HORTICULTURIST Q&A

What are those mesh baggies on stakes in the gardens?

Inside the bags are either Dial or Irish Spring soap cut into chunks to keep the deer away. It’s been pretty successful, especially if you rotate the brand you use and change the soap after the rain has washed most of the scent away.

How many roses are in the rose garden?

There are approximately 80 plants of 50 different rose varieties.

Where is the best place to do some bird watching?

The prairie connected to the Native Plant Garden is one of the best places to see a variety of birds, including goldfinches, indigo buntings, Eastern bluebirds, Carolina wrens, nuthatches, titmice, cardinals, red-wing blackbirds and more. The concentration of native plants supply lots of food to attract these beautiful birds, especially in the fall.

Is it true that winter is the best time to prune a tree?

Absolutely. In most cases, winter is the best time to prune trees. When it comes to deciduous trees, it is best because you can easily see the structure of the tree. Also, most tree pests are dormant at this time. Since they are not actively searching out new trees to infest, an open area of newly cut tissue (that which is left after pruning) can begin healing.

Additionally, when it comes to conifers and other trees that have a resinous sap, pruning in the winter is best because the sap in the tree is flowing much more slowly in the colder weather. If you do this during the warmer months, it can be quite messy, attracting pests faster and potentially ruining equipment. For more information about general pruning practices, come to the Taltree Library located in our office.

What exactly is an Arboretum?

The dictionary definition: a place where trees, shrubs and herbaceous plants are cultivated for scientific and educational purposes. Our short answer is always “it’s like a museum for trees.” Arboreta and Gardens collect plants as a museum collects artifacts, not only to study them but to preserve them. Each tree, shrub and herbaceous plant chosen for Taltree’s gardens and grounds is the museum equivalent of a work of art. We give each specimen a number because, while some are selected for the aesthetic value, more importantly we have something to learn from each plant. In our region of fractured ecosystems and declining genetic diversity, the heart of Taltree as an institution is more than skin deep.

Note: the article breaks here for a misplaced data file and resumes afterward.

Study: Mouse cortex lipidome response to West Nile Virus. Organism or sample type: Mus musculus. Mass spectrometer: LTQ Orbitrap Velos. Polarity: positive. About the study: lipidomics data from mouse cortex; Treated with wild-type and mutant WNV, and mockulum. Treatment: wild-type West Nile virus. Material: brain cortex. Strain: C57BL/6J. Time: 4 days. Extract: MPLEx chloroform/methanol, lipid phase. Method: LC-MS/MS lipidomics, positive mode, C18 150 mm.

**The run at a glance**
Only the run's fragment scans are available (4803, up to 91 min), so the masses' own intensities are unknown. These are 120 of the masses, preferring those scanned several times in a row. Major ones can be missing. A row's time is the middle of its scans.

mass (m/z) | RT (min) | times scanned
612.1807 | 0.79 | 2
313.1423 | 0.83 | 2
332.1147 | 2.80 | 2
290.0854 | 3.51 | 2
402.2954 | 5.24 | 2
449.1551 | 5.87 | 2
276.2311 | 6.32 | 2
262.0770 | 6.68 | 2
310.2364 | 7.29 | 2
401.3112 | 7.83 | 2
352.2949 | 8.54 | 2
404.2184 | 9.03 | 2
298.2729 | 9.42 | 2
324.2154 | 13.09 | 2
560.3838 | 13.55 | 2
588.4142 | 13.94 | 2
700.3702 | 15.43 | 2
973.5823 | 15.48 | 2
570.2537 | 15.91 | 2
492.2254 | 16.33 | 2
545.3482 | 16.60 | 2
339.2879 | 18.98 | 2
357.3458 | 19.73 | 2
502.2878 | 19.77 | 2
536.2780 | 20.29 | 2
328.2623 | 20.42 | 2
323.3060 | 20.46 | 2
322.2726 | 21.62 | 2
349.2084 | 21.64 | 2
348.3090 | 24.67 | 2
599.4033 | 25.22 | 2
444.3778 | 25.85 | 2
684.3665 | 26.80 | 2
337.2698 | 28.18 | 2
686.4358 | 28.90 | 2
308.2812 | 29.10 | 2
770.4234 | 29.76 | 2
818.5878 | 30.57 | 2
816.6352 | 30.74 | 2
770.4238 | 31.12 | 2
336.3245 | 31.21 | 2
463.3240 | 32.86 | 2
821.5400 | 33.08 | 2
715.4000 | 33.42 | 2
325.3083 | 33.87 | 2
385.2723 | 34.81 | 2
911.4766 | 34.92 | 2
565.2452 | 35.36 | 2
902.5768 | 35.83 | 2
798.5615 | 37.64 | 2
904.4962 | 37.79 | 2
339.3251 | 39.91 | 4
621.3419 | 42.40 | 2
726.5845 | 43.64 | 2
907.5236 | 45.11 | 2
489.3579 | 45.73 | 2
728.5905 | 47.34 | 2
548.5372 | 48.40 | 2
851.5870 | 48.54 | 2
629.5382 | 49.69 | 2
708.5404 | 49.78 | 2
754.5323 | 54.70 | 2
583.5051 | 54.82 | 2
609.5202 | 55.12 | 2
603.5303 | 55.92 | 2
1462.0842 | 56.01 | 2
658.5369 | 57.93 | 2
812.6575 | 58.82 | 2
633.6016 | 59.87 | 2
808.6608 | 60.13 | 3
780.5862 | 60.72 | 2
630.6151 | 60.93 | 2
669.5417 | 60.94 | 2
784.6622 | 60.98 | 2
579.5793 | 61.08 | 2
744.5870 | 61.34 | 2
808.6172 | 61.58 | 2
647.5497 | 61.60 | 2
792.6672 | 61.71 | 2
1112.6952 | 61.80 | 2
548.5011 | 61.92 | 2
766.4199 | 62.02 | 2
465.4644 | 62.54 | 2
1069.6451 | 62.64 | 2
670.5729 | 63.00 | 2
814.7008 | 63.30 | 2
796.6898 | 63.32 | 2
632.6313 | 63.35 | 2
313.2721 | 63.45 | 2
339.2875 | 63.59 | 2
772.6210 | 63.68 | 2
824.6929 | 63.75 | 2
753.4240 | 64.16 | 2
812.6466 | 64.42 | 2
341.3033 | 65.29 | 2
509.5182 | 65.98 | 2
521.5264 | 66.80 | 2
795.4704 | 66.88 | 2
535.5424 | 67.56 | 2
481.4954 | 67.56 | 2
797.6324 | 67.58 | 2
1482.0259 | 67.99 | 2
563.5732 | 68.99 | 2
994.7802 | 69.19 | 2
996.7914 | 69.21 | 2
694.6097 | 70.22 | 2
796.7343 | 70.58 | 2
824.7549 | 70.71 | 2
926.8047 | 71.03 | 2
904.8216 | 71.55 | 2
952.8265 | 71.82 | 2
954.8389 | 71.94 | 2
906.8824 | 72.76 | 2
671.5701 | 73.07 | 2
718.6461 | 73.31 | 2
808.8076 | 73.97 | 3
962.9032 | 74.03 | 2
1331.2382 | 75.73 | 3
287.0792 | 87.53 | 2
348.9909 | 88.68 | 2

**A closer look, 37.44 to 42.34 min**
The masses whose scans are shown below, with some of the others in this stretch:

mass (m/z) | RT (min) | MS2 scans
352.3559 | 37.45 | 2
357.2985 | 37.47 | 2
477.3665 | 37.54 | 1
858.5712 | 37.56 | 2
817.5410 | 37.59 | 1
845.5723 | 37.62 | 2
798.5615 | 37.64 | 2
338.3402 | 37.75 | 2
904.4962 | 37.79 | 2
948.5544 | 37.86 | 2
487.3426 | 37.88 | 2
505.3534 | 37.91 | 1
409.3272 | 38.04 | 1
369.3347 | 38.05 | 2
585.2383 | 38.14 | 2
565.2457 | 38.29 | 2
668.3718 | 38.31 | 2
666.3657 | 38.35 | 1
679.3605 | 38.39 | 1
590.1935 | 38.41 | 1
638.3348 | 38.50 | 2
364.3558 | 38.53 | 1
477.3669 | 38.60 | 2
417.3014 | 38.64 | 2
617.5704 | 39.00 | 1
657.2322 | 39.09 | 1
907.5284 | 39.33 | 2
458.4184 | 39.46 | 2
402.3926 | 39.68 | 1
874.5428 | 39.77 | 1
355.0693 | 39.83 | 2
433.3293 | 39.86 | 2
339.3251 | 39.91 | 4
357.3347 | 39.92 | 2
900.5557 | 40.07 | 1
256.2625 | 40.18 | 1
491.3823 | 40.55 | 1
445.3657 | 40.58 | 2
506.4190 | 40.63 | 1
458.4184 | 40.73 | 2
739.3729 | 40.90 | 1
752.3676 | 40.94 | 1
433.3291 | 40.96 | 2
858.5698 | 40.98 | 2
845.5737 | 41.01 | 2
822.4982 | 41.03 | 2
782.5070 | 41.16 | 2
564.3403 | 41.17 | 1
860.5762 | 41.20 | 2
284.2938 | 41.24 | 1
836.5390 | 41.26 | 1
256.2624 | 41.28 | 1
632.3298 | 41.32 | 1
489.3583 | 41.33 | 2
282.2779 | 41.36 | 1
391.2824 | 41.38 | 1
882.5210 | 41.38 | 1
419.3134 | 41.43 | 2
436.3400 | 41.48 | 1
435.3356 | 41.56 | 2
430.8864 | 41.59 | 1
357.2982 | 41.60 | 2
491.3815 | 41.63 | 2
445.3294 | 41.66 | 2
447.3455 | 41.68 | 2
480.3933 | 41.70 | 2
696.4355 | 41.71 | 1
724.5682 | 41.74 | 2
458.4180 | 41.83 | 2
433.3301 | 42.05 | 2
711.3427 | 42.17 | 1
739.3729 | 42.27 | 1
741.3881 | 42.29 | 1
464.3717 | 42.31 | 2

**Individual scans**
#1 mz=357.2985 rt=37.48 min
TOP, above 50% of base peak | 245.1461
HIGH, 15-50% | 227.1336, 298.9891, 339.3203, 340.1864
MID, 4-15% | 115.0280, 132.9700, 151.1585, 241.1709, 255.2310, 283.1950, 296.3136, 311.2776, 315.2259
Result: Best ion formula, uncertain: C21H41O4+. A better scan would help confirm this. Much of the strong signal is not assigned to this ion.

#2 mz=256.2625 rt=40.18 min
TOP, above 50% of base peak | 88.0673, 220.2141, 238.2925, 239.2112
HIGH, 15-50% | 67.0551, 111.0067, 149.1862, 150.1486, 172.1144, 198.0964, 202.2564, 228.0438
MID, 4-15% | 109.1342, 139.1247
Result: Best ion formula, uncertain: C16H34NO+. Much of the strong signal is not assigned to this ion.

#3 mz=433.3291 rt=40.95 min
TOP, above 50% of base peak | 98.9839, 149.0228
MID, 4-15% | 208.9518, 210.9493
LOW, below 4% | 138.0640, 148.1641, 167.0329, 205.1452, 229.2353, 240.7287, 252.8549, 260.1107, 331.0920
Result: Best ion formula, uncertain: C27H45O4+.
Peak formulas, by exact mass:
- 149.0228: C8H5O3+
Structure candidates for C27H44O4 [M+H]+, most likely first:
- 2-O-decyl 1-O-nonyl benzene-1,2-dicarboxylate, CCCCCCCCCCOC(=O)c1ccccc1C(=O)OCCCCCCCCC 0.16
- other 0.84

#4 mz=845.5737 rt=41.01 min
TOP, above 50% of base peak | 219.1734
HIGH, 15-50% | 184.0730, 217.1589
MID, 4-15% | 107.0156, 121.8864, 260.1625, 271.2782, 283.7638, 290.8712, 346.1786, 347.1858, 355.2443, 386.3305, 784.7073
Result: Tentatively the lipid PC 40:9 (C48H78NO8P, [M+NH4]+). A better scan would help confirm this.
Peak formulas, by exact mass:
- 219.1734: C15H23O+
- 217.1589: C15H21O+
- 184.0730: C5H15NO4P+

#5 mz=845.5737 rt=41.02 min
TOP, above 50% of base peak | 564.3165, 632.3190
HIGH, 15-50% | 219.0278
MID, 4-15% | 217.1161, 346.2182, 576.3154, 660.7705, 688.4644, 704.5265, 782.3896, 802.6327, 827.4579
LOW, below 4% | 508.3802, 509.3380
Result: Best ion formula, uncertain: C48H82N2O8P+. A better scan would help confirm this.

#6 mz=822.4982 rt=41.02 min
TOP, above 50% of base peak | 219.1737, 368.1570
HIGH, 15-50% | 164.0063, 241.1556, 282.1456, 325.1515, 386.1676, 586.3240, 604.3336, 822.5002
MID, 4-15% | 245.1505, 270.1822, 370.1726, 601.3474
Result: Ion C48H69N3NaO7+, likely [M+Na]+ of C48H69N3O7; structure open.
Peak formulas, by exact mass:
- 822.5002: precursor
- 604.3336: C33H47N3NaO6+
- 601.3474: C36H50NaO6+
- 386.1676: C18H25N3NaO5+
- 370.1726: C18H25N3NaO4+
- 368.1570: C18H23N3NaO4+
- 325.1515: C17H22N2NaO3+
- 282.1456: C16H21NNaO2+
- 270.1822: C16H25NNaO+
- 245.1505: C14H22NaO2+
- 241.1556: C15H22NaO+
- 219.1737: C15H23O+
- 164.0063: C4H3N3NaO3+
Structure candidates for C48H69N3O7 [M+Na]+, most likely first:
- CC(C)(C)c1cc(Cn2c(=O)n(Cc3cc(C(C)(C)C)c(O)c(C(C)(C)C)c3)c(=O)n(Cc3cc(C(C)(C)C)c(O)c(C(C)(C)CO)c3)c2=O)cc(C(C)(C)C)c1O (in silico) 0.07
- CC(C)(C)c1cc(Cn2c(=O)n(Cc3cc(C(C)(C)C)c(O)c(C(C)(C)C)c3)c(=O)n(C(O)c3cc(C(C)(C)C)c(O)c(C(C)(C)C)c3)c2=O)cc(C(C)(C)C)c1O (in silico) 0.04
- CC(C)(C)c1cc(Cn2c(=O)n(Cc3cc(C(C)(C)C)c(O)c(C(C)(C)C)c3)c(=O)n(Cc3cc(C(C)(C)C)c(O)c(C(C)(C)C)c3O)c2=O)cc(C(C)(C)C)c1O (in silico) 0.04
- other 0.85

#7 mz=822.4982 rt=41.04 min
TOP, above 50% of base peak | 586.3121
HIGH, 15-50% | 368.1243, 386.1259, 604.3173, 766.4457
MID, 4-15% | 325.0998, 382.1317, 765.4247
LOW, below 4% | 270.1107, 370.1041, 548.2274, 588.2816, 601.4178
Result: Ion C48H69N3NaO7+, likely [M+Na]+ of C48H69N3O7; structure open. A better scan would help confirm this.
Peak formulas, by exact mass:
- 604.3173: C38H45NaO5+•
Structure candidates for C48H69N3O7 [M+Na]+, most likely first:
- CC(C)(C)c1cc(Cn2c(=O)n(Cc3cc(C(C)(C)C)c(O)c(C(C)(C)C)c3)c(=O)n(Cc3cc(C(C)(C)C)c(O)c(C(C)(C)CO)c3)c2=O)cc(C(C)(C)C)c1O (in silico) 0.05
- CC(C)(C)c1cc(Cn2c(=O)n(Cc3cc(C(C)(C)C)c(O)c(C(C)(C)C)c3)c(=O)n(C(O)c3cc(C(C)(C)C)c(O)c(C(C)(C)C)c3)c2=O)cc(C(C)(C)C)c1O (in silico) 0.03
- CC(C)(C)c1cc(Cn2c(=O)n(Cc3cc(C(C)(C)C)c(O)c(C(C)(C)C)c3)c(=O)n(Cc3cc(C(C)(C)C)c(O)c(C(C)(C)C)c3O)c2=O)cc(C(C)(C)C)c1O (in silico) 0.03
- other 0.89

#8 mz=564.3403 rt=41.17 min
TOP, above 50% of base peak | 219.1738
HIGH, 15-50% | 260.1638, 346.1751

I want to plant some spring ephemerals in my woodland garden. What would you recommend?

One of my favorite spring ephemerals is Bloodroot or Sanguinaria canadensis. The name Bloodroot comes from the reddish orange sap the tuber of the plant exudes when cut. This particularly early bloomer gets a jump on things by flowering before its leaves unfurl. The flowers are a clear, unblemished white that gleams above the brown leaves of a woodland floor.

The flowers are fertilized by ants, beetles and bees. Ants also distribute the seeds, carrying them off to their nests where the decomposed leafy matter provides the perfect environment for seed germination. Once flowering is complete, the medium green leaves unfurl the rest of the way, increasing photosynthesis to make plenty of food that is stored in the small underground tuber for the remainder of the year.